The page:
*** mumble mumble, slobber and groan, mumble mumble***

Translation: Carey’s gag order has not been lifted. :-)


“we as black women need to represent and exude support of the dignity of the black maid back during that time.”


Kunle Adekolo

And one more thing.

If you’re relying on the NAACP to tell you the right thing to do, you may want to reconsider.

Remember, they’re the same ones who went to war with Hallmark over the “Black Holes” greeting card. So their judgement is a little suspect.


Kunle Adekolo

If doesn’t matter if we talk about it for 24 straight hours. It doesn’t matter if we break it down for even the simplest of our people to understand. It wouldn’t even matter if we told them that the KKK approves of this film– some of you are still going to rush out to see it, simply because you think it’s for you. Just because the movie studio that produced it decided to mention that Viola Davis and Octavia Spencer are co-starring in it, you think it’s your movie.

But you know what? It’s not your fault. It truly isn’t.
It’s not your fault that you are so starved for on-screen images that reflect your own reality, that you cling to the first thing that reminds you of you. Yes, it’s true– Viola Davis’ depiction of a working-class black American reminds you of you. It’s OK to admit it.

Too many of us have gotten hung up on that word “maid”, that we think the character doesn’t reflect our own lives. But ask yourself just how much of a difference is there between being a maid and doing whatever it is you do for 8 hours everyday.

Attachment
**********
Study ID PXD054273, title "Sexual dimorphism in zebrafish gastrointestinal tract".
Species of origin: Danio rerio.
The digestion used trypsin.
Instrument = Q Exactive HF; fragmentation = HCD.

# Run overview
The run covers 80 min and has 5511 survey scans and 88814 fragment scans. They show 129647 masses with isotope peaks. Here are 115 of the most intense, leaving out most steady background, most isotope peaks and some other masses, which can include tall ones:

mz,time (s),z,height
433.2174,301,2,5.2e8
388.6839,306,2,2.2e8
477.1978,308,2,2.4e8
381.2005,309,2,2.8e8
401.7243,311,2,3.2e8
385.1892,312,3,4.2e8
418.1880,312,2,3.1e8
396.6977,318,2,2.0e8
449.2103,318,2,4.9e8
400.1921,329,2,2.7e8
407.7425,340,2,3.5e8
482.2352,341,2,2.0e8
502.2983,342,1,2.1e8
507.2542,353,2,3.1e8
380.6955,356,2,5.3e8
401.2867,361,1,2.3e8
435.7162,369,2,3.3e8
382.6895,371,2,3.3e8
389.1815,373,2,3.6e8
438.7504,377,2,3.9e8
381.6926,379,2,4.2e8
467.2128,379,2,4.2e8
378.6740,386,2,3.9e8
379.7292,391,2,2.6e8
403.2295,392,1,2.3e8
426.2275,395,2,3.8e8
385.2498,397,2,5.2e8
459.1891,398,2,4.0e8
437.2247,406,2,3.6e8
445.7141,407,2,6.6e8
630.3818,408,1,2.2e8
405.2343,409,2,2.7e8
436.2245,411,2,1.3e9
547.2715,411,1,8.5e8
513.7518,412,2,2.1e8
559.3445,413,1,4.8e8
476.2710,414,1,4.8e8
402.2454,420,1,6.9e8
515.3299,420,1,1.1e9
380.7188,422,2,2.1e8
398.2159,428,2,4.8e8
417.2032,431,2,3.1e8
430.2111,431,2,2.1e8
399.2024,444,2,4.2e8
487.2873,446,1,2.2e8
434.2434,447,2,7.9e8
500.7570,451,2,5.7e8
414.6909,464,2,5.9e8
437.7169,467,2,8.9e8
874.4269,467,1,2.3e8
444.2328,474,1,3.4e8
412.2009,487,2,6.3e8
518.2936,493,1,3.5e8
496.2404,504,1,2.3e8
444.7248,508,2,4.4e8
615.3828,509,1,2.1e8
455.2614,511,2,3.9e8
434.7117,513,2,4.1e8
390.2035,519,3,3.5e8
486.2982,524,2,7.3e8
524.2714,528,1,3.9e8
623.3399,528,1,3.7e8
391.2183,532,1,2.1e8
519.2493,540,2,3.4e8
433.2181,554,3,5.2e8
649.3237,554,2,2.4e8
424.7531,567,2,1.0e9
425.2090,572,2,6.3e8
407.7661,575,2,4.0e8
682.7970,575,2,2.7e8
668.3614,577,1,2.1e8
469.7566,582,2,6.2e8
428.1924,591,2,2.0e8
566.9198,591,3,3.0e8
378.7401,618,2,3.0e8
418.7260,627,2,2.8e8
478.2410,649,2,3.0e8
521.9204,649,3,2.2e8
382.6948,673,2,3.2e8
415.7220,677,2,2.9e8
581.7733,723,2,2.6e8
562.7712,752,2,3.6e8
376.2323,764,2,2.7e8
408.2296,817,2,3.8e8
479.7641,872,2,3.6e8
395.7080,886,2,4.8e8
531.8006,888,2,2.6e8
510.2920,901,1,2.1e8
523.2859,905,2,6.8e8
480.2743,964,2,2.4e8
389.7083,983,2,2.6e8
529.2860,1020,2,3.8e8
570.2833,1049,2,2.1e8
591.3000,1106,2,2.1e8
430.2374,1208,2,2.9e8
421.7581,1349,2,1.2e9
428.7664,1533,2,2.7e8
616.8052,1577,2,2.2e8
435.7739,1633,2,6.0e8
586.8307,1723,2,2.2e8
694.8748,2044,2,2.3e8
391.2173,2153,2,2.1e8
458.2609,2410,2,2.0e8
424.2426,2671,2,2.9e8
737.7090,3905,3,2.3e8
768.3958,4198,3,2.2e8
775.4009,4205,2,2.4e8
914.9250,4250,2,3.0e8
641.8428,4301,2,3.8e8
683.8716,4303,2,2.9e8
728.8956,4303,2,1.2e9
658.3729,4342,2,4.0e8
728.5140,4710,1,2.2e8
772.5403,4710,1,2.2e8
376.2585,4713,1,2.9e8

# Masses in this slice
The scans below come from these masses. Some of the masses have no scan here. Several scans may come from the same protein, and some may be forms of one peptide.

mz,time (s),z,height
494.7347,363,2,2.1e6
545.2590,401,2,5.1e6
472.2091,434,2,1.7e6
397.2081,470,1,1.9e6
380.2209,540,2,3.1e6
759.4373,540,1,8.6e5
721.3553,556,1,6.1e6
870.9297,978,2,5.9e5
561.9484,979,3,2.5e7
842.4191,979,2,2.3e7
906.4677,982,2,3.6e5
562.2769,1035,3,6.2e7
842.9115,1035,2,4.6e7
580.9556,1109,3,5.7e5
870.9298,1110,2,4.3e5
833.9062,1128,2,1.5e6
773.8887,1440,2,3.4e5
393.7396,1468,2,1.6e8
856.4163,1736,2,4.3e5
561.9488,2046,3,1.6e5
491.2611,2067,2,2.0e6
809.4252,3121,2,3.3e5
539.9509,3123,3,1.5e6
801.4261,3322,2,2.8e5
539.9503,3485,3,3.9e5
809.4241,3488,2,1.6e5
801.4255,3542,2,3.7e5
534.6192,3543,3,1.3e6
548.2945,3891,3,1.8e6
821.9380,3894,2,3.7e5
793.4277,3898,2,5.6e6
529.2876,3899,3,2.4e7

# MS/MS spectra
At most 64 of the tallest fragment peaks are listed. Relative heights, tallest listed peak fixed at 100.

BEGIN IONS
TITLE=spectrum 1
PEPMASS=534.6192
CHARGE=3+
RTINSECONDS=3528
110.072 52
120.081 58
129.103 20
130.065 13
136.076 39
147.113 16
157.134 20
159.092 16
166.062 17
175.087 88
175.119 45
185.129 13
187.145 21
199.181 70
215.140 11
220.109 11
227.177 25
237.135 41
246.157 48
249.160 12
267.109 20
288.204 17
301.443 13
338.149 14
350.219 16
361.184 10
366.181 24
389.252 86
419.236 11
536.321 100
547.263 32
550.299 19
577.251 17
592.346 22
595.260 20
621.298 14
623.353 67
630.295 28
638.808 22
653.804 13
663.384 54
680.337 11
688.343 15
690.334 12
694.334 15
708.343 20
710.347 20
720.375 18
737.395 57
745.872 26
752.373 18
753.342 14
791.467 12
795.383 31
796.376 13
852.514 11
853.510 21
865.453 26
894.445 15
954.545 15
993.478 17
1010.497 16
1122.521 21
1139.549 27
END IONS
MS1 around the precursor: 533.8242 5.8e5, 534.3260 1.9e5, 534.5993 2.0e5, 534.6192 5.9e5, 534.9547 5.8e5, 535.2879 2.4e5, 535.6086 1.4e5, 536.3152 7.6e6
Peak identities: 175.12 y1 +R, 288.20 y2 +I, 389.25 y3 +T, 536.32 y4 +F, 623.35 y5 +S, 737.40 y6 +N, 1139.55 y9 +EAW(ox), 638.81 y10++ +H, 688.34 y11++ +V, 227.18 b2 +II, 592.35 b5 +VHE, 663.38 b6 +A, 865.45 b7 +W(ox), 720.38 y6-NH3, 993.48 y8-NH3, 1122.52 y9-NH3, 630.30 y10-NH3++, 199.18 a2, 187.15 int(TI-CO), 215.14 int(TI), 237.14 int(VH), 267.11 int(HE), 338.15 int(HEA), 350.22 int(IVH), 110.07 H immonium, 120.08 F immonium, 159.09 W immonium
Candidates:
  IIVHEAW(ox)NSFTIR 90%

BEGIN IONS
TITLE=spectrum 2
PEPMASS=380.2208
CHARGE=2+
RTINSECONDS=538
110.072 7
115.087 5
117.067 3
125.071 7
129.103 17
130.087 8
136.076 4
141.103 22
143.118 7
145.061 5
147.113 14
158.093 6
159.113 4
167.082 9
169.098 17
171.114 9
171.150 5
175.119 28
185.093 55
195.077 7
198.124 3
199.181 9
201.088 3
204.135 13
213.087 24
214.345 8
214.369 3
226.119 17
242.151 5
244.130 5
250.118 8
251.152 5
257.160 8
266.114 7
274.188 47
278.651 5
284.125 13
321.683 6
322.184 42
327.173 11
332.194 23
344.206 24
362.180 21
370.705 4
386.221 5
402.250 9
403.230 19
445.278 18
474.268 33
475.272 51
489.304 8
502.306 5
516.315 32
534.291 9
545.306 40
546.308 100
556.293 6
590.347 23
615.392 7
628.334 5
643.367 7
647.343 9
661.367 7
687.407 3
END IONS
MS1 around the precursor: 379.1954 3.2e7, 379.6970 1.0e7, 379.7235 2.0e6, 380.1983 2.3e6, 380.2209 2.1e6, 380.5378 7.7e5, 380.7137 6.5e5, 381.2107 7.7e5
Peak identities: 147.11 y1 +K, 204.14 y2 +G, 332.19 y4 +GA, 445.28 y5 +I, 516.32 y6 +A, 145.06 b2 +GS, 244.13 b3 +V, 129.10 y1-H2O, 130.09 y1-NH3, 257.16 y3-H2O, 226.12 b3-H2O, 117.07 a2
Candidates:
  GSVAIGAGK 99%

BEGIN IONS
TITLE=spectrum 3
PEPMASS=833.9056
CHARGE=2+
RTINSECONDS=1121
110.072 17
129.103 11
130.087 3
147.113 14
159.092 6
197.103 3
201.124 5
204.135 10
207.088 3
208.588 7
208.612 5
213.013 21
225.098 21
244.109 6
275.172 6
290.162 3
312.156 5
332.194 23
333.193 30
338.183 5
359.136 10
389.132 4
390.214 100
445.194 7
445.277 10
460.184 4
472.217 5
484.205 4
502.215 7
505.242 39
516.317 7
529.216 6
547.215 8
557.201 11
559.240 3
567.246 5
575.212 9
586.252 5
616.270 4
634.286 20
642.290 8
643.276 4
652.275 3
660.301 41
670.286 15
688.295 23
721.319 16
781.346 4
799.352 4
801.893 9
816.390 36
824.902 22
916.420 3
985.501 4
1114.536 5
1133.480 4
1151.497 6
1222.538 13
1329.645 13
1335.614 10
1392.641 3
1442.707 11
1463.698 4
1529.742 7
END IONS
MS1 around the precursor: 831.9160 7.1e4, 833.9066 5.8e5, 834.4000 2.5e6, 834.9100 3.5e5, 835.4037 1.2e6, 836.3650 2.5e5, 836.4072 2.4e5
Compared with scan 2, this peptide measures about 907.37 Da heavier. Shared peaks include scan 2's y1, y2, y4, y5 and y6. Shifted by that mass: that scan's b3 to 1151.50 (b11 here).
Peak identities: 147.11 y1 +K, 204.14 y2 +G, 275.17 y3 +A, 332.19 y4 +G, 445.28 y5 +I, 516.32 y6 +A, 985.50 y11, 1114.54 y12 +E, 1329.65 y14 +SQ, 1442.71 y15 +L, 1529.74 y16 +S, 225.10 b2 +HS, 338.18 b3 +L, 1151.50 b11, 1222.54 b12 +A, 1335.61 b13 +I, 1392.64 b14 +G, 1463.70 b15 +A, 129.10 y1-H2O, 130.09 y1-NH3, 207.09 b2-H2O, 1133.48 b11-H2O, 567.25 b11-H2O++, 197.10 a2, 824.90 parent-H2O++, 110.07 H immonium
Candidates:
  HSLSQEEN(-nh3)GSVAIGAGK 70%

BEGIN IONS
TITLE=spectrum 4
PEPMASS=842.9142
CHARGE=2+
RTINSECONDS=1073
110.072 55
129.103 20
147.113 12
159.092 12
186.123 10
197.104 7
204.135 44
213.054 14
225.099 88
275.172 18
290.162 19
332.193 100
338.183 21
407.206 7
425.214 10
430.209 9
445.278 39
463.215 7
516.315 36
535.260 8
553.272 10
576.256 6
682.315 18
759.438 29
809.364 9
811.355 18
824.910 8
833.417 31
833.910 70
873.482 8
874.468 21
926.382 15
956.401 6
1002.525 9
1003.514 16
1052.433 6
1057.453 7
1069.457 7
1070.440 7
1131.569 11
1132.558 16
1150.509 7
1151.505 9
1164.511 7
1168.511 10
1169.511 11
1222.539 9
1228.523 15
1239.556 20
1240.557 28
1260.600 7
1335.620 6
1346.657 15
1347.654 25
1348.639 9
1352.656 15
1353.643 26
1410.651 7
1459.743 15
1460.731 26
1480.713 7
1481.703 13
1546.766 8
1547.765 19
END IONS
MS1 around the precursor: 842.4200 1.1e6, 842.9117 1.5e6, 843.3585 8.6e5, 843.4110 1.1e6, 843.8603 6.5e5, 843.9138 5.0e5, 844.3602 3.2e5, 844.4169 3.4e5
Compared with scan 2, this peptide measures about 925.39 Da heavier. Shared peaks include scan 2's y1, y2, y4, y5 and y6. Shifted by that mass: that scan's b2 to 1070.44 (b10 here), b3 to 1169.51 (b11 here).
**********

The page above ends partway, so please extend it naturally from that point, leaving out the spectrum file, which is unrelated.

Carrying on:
Still thinking about it? I’ll tell you. There’s very little difference. Because regardless of what you do for a living, or how much you earn, there’s a good chance that you work for someone else’s interests, doing something, most days, you’d rather not be doing.

You say, “I’m an admin. assistant. I ain’t no maid.” But if your boss says “refresh that coffee pot”, or “make me 100 copies of this document”, 9 times out of 10, there’s going to be some brewing and Xeroxing going on. I don’t care if you’re a doctor, writer, athlete, or whatever– the bottom line is that you have a boss who tells you what to do, just like a maid does. For those of you who are self-employed (drug dealers excluded), give yourself a pat on the back– I’m not talking about you.

I say all of this to convey the belief that I understand why so many people want to see this film. I only want those people to take a minute to think about what they are doing by supporting it. Some will say, “Well, I just want to support Viola and Octavia. That’s why I’m going to see it.”

The truth is that you going to see it doesn’t necessarily do anything for those actresses. Most of you didn’t go out to see the film “Doubt” when it first opened, but her performance still earned her an Academy Award nomination.